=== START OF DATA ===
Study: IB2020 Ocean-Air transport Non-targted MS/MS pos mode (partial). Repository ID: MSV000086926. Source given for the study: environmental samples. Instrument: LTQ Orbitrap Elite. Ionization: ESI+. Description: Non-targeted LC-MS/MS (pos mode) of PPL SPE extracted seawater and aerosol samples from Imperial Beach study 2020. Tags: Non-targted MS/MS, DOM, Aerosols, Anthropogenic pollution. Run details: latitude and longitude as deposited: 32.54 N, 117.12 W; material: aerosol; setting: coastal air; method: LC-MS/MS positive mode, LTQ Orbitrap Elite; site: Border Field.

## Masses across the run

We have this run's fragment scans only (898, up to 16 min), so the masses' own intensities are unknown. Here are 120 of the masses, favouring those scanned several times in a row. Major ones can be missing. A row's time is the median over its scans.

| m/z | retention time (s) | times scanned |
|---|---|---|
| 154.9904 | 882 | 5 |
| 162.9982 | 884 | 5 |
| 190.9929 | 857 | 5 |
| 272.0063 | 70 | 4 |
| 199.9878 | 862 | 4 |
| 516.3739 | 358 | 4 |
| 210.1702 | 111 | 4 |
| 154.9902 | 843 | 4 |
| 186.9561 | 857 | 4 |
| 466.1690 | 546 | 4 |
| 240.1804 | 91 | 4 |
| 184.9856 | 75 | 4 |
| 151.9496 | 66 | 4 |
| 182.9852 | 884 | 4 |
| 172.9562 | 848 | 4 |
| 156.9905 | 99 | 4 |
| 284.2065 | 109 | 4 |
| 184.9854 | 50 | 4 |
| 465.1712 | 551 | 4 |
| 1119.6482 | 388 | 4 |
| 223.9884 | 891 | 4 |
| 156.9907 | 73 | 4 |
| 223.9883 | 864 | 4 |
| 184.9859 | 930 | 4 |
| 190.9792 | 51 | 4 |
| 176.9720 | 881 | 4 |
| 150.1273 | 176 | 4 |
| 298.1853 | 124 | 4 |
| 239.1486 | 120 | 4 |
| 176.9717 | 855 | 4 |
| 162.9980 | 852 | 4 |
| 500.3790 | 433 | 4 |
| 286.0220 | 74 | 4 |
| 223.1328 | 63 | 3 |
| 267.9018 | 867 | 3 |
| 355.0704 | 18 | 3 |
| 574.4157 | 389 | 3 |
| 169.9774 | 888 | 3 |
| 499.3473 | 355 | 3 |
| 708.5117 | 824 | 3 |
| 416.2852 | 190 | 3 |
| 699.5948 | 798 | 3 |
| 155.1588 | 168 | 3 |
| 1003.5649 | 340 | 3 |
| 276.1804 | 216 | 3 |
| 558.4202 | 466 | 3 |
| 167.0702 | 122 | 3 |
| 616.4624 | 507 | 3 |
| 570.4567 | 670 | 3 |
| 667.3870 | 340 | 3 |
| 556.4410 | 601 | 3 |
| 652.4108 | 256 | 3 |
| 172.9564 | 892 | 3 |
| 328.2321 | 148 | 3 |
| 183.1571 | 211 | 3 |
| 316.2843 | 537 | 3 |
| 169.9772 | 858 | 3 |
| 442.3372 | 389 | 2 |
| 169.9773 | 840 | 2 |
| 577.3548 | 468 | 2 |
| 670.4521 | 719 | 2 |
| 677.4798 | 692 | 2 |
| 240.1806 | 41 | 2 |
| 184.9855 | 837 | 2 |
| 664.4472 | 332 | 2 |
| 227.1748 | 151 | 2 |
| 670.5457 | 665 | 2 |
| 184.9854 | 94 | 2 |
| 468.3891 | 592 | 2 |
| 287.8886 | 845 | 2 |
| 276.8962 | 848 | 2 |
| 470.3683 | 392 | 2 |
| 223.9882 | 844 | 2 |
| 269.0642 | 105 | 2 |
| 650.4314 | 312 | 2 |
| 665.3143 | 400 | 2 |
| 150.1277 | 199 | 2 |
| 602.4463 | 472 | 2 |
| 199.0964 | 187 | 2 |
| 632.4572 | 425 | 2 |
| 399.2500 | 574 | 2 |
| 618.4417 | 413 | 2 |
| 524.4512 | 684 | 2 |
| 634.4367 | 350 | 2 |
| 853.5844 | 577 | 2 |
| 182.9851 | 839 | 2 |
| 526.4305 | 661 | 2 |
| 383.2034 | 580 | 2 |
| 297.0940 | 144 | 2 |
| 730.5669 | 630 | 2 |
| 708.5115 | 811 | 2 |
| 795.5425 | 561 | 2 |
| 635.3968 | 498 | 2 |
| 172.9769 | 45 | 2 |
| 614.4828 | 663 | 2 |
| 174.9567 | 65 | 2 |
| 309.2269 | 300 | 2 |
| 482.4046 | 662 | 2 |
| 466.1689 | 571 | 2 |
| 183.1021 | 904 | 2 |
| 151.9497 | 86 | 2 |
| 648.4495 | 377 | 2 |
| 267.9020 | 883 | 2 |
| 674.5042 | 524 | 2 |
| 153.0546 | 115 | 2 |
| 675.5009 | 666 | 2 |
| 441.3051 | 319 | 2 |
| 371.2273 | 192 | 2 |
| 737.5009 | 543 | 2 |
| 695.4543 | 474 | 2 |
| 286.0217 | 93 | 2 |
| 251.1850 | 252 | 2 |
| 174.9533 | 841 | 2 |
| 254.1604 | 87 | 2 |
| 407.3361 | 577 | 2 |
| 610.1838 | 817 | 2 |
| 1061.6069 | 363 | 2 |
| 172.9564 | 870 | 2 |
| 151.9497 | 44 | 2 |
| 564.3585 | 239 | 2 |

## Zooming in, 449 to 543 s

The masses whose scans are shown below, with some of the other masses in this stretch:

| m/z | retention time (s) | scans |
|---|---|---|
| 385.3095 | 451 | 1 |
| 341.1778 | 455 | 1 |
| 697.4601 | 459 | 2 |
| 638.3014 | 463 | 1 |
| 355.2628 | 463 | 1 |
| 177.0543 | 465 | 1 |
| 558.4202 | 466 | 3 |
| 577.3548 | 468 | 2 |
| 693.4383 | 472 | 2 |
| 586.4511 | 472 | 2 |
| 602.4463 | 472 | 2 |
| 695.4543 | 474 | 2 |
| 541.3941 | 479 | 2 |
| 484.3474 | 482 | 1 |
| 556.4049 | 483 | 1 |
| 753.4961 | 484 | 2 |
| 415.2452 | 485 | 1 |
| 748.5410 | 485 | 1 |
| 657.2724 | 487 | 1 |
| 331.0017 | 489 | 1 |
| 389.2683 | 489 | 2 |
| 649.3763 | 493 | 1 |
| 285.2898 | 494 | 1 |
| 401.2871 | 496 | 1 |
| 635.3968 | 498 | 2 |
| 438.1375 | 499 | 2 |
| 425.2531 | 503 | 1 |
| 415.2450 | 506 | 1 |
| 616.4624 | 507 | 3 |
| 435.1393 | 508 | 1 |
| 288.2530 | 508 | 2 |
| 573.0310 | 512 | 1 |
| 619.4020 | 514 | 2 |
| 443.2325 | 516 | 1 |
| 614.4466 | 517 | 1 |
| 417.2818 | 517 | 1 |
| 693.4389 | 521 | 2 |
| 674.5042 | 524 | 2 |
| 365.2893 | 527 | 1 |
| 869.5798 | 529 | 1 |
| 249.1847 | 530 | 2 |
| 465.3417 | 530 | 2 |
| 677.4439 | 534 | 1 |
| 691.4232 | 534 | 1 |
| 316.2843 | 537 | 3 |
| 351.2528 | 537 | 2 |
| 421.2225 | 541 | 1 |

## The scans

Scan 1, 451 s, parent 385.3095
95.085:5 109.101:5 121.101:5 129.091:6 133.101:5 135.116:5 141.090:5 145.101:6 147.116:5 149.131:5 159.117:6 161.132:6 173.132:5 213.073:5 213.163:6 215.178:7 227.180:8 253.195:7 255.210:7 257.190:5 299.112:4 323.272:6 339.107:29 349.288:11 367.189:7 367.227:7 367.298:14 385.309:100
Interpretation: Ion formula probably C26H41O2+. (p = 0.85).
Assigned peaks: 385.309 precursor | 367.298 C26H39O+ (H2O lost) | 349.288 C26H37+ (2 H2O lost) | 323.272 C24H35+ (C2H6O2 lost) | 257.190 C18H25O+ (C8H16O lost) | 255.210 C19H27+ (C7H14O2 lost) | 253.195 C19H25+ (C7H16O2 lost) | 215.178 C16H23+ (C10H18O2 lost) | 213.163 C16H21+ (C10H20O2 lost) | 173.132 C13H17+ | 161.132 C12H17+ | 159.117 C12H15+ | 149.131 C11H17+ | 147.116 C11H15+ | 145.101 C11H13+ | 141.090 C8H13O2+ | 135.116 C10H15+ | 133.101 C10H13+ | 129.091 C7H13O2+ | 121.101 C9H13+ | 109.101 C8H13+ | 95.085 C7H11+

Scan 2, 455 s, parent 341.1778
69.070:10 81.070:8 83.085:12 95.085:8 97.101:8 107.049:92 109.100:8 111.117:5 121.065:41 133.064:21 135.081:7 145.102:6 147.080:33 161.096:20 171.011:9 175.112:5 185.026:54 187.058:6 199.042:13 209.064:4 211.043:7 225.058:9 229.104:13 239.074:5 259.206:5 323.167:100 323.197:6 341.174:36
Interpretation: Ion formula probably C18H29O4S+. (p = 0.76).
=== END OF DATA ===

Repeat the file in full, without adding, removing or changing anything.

Study: IB2020 Ocean-Air transport Non-targted MS/MS pos mode (partial). Repository ID: MSV000086926. Source given for the study: environmental samples. Instrument: LTQ Orbitrap Elite. Ionization: ESI+. Description: Non-targeted LC-MS/MS (pos mode) of PPL SPE extracted seawater and aerosol samples from Imperial Beach study 2020. Tags: Non-targted MS/MS, DOM, Aerosols, Anthropogenic pollution. Run details: latitude and longitude as deposited: 32.54 N, 117.12 W; material: aerosol; setting: coastal air; method: LC-MS/MS positive mode, LTQ Orbitrap Elite; site: Border Field.

## Masses across the run

We have this run's fragment scans only (898, up to 16 min), so the masses' own intensities are unknown. Here are 120 of the masses, favouring those scanned several times in a row. Major ones can be missing. A row's time is the median over its scans.

| m/z | retention time (s) | times scanned |
|---|---|---|
| 154.9904 | 882 | 5 |
| 162.9982 | 884 | 5 |
| 190.9929 | 857 | 5 |
| 272.0063 | 70 | 4 |
| 199.9878 | 862 | 4 |
| 516.3739 | 358 | 4 |
| 210.1702 | 111 | 4 |
| 154.9902 | 843 | 4 |
| 186.9561 | 857 | 4 |
| 466.1690 | 546 | 4 |
| 240.1804 | 91 | 4 |
| 184.9856 | 75 | 4 |
| 151.9496 | 66 | 4 |
| 182.9852 | 884 | 4 |
| 172.9562 | 848 | 4 |
| 156.9905 | 99 | 4 |
| 284.2065 | 109 | 4 |
| 184.9854 | 50 | 4 |
| 465.1712 | 551 | 4 |
| 1119.6482 | 388 | 4 |
| 223.9884 | 891 | 4 |
| 156.9907 | 73 | 4 |
| 223.9883 | 864 | 4 |
| 184.9859 | 930 | 4 |
| 190.9792 | 51 | 4 |
| 176.9720 | 881 | 4 |
| 150.1273 | 176 | 4 |
| 298.1853 | 124 | 4 |
| 239.1486 | 120 | 4 |
| 176.9717 | 855 | 4 |
| 162.9980 | 852 | 4 |
| 500.3790 | 433 | 4 |
| 286.0220 | 74 | 4 |
| 223.1328 | 63 | 3 |
| 267.9018 | 867 | 3 |
| 355.0704 | 18 | 3 |
| 574.4157 | 389 | 3 |
| 169.9774 | 888 | 3 |
| 499.3473 | 355 | 3 |
| 708.5117 | 824 | 3 |
| 416.2852 | 190 | 3 |
| 699.5948 | 798 | 3 |
| 155.1588 | 168 | 3 |
| 1003.5649 | 340 | 3 |
| 276.1804 | 216 | 3 |
| 558.4202 | 466 | 3 |
| 167.0702 | 122 | 3 |
| 616.4624 | 507 | 3 |
| 570.4567 | 670 | 3 |
| 667.3870 | 340 | 3 |
| 556.4410 | 601 | 3 |
| 652.4108 | 256 | 3 |
| 172.9564 | 892 | 3 |
| 328.2321 | 148 | 3 |
| 183.1571 | 211 | 3 |
| 316.2843 | 537 | 3 |
| 169.9772 | 858 | 3 |
| 442.3372 | 389 | 2 |
| 169.9773 | 840 | 2 |
| 577.3548 | 468 | 2 |
| 670.4521 | 719 | 2 |
| 677.4798 | 692 | 2 |
| 240.1806 | 41 | 2 |
| 184.9855 | 837 | 2 |
| 664.4472 | 332 | 2 |
| 227.1748 | 151 | 2 |
| 670.5457 | 665 | 2 |
| 184.9854 | 94 | 2 |
| 468.3891 | 592 | 2 |
| 287.8886 | 845 | 2 |
| 276.8962 | 848 | 2 |
| 470.3683 | 392 | 2 |
| 223.9882 | 844 | 2 |
| 269.0642 | 105 | 2 |
| 650.4314 | 312 | 2 |
| 665.3143 | 400 | 2 |
| 150.1277 | 199 | 2 |
| 602.4463 | 472 | 2 |
| 199.0964 | 187 | 2 |
| 632.4572 | 425 | 2 |
| 399.2500 | 574 | 2 |
| 618.4417 | 413 | 2 |
| 524.4512 | 684 | 2 |
| 634.4367 | 350 | 2 |
| 853.5844 | 577 | 2 |
| 182.9851 | 839 | 2 |
| 526.4305 | 661 | 2 |
| 383.2034 | 580 | 2 |
| 297.0940 | 144 | 2 |
| 730.5669 | 630 | 2 |
| 708.5115 | 811 | 2 |
| 795.5425 | 561 | 2 |
| 635.3968 | 498 | 2 |
| 172.9769 | 45 | 2 |
| 614.4828 | 663 | 2 |
| 174.9567 | 65 | 2 |
| 309.2269 | 300 | 2 |
| 482.4046 | 662 | 2 |
| 466.1689 | 571 | 2 |
| 183.1021 | 904 | 2 |
| 151.9497 | 86 | 2 |
| 648.4495 | 377 | 2 |
| 267.9020 | 883 | 2 |
| 674.5042 | 524 | 2 |
| 153.0546 | 115 | 2 |
| 675.5009 | 666 | 2 |
| 441.3051 | 319 | 2 |
| 371.2273 | 192 | 2 |
| 737.5009 | 543 | 2 |
| 695.4543 | 474 | 2 |
| 286.0217 | 93 | 2 |
| 251.1850 | 252 | 2 |
| 174.9533 | 841 | 2 |
| 254.1604 | 87 | 2 |
| 407.3361 | 577 | 2 |
| 610.1838 | 817 | 2 |
| 1061.6069 | 363 | 2 |
| 172.9564 | 870 | 2 |
| 151.9497 | 44 | 2 |
| 564.3585 | 239 | 2 |

## Zooming in, 449 to 543 s

The masses whose scans are shown below, with some of the other masses in this stretch:

| m/z | retention time (s) | scans |
|---|---|---|
| 385.3095 | 451 | 1 |
| 341.1778 | 455 | 1 |
| 697.4601 | 459 | 2 |
| 638.3014 | 463 | 1 |
| 355.2628 | 463 | 1 |
| 177.0543 | 465 | 1 |
| 558.4202 | 466 | 3 |
| 577.3548 | 468 | 2 |
| 693.4383 | 472 | 2 |
| 586.4511 | 472 | 2 |
| 602.4463 | 472 | 2 |
| 695.4543 | 474 | 2 |
| 541.3941 | 479 | 2 |
| 484.3474 | 482 | 1 |
| 556.4049 | 483 | 1 |
| 753.4961 | 484 | 2 |
| 415.2452 | 485 | 1 |
| 748.5410 | 485 | 1 |
| 657.2724 | 487 | 1 |
| 331.0017 | 489 | 1 |
| 389.2683 | 489 | 2 |
| 649.3763 | 493 | 1 |
| 285.2898 | 494 | 1 |
| 401.2871 | 496 | 1 |
| 635.3968 | 498 | 2 |
| 438.1375 | 499 | 2 |
| 425.2531 | 503 | 1 |
| 415.2450 | 506 | 1 |
| 616.4624 | 507 | 3 |
| 435.1393 | 508 | 1 |
| 288.2530 | 508 | 2 |
| 573.0310 | 512 | 1 |
| 619.4020 | 514 | 2 |
| 443.2325 | 516 | 1 |
| 614.4466 | 517 | 1 |
| 417.2818 | 517 | 1 |
| 693.4389 | 521 | 2 |
| 674.5042 | 524 | 2 |
| 365.2893 | 527 | 1 |
| 869.5798 | 529 | 1 |
| 249.1847 | 530 | 2 |
| 465.3417 | 530 | 2 |
| 677.4439 | 534 | 1 |
| 691.4232 | 534 | 1 |
| 316.2843 | 537 | 3 |
| 351.2528 | 537 | 2 |
| 421.2225 | 541 | 1 |

## The scans

Scan 1, 451 s, parent 385.3095
95.085:5 109.101:5 121.101:5 129.091:6 133.101:5 135.116:5 141.090:5 145.101:6 147.116:5 149.131:5 159.117:6 161.132:6 173.132:5 213.073:5 213.163:6 215.178:7 227.180:8 253.195:7 255.210:7 257.190:5 299.112:4 323.272:6 339.107:29 349.288:11 367.189:7 367.227:7 367.298:14 385.309:100
Interpretation: Ion formula probably C26H41O2+. (p = 0.85).
Assigned peaks: 385.309 precursor | 367.298 C26H39O+ (H2O lost) | 349.288 C26H37+ (2 H2O lost) | 323.272 C24H35+ (C2H6O2 lost) | 257.190 C18H25O+ (C8H16O lost) | 255.210 C19H27+ (C7H14O2 lost) | 253.195 C19H25+ (C7H16O2 lost) | 215.178 C16H23+ (C10H18O2 lost) | 213.163 C16H21+ (C10H20O2 lost) | 173.132 C13H17+ | 161.132 C12H17+ | 159.117 C12H15+ | 149.131 C11H17+ | 147.116 C11H15+ | 145.101 C11H13+ | 141.090 C8H13O2+ | 135.116 C10H15+ | 133.101 C10H13+ | 129.091 C7H13O2+ | 121.101 C9H13+ | 109.101 C8H13+ | 95.085 C7H11+

Scan 2, 455 s, parent 341.1778
69.070:10 81.070:8 83.085:12 95.085:8 97.101:8 107.049:92 109.100:8 111.117:5 121.065:41 133.064:21 135.081:7 145.102:6 147.080:33 161.096:20 171.011:9 175.112:5 185.026:54 187.058:6 199.042:13 209.064:4 211.043:7 225.058:9 229.104:13 239.074:5 259.206:5 323.167:100 323.197:6 341.174:36
Interpretation: Ion formula probably C18H29O4S+. (p = 0.76).